Newsmotion breaks ground with global multimedia reporting, seeks freelancers

by Nicole Martinelli
Oct 30, 2018 in Miscellaneous

Ambitious multimedia startup Newsmotion is breaking new ground with global stories--and it's seeking freelancers.

After attracting funding on Kickstarter, Newsmotion's early stories are breaking new ground in international reporting.

Case in point: a moving report from inside Homs called "One day with the rebels in Khaldeya, Syria."

In it, Cairo-based photojournalist David Degner gives an on-the-ground report from an embattled suburb cut off from the outside world. In the 15-photo slideshow, haunting music from a recent protest wafts past photos of a luxurious living room defaced with bullet holes, locals rigging up electricity in the street and a wedding singer entertaining children.

While many traditional news outlets use slideshows, audio or videos as extra features alongside a print story, here they are the main course. Other recent stories that show the strength of this format for global reporting include Agata Pietron's "War songs: youth rappers in Eastern Congo," which features a photo essay, text, short documentary and audio track. Also striking is award-winning photographer Kael Alford's "The price of work: Iraqi women in public and private."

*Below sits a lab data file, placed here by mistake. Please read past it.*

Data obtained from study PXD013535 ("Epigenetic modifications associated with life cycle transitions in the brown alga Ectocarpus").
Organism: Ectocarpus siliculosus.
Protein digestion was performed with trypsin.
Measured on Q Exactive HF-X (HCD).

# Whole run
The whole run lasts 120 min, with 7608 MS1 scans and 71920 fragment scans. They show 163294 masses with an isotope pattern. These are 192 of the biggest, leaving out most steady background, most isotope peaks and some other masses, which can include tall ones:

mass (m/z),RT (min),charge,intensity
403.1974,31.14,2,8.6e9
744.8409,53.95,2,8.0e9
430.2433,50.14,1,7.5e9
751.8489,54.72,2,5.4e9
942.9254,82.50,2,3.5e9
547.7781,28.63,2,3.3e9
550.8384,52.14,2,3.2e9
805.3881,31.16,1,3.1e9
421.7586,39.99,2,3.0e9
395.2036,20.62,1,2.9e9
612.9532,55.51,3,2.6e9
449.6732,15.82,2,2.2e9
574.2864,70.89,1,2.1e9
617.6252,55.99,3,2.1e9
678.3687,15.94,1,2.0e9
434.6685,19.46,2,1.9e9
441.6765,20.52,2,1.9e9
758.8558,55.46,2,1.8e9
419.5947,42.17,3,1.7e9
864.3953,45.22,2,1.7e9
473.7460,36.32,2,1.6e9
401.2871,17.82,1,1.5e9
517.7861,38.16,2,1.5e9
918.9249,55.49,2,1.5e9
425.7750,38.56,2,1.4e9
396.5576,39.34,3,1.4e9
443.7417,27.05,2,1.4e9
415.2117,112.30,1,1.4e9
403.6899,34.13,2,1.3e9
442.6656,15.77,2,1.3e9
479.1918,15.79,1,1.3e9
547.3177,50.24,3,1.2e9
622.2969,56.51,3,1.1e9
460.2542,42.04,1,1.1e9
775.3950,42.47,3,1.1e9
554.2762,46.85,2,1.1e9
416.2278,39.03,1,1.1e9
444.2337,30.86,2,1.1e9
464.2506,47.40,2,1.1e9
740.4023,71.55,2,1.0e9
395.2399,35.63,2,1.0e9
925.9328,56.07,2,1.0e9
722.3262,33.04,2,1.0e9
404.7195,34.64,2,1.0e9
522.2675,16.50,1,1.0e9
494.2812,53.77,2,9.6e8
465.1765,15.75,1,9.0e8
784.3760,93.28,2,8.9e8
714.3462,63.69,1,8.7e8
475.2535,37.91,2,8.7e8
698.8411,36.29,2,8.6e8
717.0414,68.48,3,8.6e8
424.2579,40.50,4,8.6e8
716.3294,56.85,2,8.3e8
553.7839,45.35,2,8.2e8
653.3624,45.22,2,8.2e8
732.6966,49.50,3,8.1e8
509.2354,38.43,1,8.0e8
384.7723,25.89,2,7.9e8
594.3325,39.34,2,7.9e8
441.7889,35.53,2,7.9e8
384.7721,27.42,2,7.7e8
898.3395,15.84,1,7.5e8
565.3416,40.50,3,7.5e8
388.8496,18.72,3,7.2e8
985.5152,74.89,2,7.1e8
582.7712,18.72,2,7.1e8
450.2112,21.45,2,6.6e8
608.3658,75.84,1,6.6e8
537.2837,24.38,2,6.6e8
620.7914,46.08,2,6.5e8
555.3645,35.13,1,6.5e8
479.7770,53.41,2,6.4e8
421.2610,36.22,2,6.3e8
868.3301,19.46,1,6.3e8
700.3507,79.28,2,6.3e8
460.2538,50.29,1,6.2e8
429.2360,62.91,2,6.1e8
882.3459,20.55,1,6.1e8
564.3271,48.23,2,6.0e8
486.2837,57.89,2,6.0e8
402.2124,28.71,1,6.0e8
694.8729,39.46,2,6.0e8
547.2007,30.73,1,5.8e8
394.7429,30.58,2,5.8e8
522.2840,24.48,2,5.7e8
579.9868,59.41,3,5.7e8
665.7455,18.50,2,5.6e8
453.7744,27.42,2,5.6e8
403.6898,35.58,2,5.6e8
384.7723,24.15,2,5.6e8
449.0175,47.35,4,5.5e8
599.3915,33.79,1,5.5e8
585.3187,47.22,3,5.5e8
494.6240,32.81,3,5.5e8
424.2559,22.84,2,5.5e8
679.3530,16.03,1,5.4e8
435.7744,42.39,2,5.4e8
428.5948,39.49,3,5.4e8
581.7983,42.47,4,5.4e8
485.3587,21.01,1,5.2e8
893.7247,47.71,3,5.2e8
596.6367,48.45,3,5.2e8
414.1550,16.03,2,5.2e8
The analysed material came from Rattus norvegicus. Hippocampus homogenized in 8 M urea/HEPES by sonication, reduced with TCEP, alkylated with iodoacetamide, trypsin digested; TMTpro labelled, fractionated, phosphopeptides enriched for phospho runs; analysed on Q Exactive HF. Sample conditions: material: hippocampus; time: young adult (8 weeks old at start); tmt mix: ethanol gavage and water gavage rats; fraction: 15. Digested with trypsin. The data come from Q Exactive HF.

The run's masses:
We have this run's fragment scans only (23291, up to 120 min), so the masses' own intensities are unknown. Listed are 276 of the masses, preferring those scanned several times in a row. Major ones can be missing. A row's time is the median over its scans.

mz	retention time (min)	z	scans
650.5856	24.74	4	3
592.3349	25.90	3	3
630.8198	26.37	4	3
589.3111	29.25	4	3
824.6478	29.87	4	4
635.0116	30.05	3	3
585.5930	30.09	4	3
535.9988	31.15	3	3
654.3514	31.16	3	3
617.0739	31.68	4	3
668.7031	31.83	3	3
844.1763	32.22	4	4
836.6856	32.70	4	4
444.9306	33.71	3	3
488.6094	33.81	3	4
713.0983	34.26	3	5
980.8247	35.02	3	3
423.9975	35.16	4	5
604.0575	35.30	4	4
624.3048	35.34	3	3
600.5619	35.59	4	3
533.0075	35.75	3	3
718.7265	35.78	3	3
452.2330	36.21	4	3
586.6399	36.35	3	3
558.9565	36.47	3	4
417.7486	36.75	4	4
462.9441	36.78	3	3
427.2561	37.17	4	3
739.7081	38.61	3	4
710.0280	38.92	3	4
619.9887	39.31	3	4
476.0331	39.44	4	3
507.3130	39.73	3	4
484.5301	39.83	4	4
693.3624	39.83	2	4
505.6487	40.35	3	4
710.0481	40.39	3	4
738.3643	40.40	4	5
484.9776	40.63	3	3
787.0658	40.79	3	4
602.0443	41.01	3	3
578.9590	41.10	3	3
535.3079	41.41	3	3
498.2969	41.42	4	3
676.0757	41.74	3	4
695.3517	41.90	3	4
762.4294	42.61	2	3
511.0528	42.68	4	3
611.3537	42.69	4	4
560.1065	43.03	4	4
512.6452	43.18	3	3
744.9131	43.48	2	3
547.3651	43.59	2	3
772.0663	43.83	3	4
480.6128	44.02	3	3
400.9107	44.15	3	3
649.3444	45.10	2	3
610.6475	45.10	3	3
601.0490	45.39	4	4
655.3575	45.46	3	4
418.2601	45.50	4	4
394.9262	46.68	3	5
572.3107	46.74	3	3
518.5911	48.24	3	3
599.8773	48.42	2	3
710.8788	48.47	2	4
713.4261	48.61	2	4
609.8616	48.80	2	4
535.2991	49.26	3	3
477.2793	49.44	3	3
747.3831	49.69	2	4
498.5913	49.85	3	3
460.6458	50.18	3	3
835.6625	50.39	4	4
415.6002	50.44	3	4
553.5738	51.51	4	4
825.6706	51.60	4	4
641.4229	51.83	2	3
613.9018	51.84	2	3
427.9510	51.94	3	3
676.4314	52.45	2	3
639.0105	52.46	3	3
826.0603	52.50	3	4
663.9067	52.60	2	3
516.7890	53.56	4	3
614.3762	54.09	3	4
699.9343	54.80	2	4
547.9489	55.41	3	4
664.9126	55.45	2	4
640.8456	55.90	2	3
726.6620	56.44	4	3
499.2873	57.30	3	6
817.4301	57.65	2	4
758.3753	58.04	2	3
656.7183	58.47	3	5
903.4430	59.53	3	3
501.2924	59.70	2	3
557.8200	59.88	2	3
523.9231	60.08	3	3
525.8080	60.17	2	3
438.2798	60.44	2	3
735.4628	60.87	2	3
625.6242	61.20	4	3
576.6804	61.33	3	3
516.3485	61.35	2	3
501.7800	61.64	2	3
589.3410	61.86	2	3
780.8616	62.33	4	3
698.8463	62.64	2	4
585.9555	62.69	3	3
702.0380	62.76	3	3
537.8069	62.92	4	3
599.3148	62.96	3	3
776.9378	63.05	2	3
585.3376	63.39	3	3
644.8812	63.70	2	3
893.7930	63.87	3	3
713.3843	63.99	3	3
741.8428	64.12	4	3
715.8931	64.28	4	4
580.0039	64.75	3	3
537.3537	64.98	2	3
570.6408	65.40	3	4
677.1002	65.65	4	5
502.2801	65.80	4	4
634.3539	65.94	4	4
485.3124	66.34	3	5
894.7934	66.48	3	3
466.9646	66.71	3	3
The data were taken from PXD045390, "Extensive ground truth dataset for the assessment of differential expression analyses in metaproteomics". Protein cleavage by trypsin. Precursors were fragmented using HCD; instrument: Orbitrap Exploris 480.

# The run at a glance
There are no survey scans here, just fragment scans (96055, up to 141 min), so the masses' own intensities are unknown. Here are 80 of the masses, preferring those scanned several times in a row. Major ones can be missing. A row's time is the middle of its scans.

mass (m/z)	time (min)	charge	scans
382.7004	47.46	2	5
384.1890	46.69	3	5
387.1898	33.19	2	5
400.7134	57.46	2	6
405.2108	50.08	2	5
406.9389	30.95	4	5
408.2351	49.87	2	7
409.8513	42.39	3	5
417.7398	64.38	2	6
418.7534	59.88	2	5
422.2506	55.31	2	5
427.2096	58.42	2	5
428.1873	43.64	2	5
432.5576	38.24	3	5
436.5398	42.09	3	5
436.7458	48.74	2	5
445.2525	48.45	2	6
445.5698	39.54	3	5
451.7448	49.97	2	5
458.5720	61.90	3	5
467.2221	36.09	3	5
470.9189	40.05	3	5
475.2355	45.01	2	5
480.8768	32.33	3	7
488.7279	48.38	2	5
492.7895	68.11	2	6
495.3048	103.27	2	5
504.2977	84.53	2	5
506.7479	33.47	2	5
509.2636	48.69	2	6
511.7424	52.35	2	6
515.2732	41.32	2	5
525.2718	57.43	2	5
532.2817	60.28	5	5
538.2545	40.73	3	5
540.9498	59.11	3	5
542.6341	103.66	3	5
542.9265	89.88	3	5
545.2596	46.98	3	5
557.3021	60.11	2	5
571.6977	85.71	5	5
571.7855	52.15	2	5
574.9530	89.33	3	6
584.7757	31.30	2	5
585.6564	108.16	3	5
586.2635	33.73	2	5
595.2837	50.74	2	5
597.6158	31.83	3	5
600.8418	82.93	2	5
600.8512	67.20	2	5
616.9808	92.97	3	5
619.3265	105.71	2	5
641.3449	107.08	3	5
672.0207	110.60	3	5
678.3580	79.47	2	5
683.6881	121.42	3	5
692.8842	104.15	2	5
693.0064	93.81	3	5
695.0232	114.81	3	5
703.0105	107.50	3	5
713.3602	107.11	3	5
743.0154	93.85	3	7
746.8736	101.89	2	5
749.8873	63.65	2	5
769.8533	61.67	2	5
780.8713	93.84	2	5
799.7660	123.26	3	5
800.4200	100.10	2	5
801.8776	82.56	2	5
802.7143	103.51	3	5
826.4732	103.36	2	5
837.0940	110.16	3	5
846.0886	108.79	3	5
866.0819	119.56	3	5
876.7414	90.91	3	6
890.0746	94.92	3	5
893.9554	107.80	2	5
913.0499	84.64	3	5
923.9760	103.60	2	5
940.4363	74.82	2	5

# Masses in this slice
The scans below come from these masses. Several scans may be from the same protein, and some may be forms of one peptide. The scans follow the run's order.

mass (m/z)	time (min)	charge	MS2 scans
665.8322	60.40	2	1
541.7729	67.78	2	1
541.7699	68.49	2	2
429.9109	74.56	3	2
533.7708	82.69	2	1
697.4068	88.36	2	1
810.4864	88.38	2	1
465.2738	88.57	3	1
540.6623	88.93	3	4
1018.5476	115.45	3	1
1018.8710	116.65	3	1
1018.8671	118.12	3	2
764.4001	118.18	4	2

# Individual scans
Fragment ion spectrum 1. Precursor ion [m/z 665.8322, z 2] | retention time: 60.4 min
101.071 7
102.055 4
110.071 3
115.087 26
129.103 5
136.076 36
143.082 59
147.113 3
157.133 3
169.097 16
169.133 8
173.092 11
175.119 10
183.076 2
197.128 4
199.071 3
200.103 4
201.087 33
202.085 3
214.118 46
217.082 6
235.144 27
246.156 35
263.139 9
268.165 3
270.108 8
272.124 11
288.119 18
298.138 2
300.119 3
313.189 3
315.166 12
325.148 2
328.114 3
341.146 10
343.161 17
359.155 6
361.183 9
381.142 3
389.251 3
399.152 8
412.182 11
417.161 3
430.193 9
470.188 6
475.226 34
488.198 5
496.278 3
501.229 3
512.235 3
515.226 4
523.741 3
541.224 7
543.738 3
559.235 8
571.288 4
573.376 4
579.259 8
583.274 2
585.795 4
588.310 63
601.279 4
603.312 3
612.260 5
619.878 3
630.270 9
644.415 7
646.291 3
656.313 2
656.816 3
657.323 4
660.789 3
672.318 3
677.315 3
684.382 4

Interested in taking part? Founder Julian Rubinstein says Newsmotion will pay for stories that use at least two of the following media: photos, video, audio, text and infographics. The stories should have strong visuals (photos or video) featuring people. Subjects of interest are primarily (but not exclusively) issues such as human rights, natural resources, environment and housing. For now, freelancers can pitch story ideas in English, but French and Spanish versions are coming soon. (The site is also looking for foreign-language editors to field queries and sort feeds.)

The contributions so far were created by seasoned journalists, but Newsmotion plans a civic media platform as well.

"By civic media storytelling, what we hope to do is tell stories that create awareness of issues and strengthen a sense of community among disparate people," Rubinstein says, adding that he hopes the format will evolve into its own short documentary style. Currently in alpha, you can check it out here; the platform will showcase work from official, unofficial (independent) and citizen media.

You can request an invite for the civic media beta here or send story pitches via email: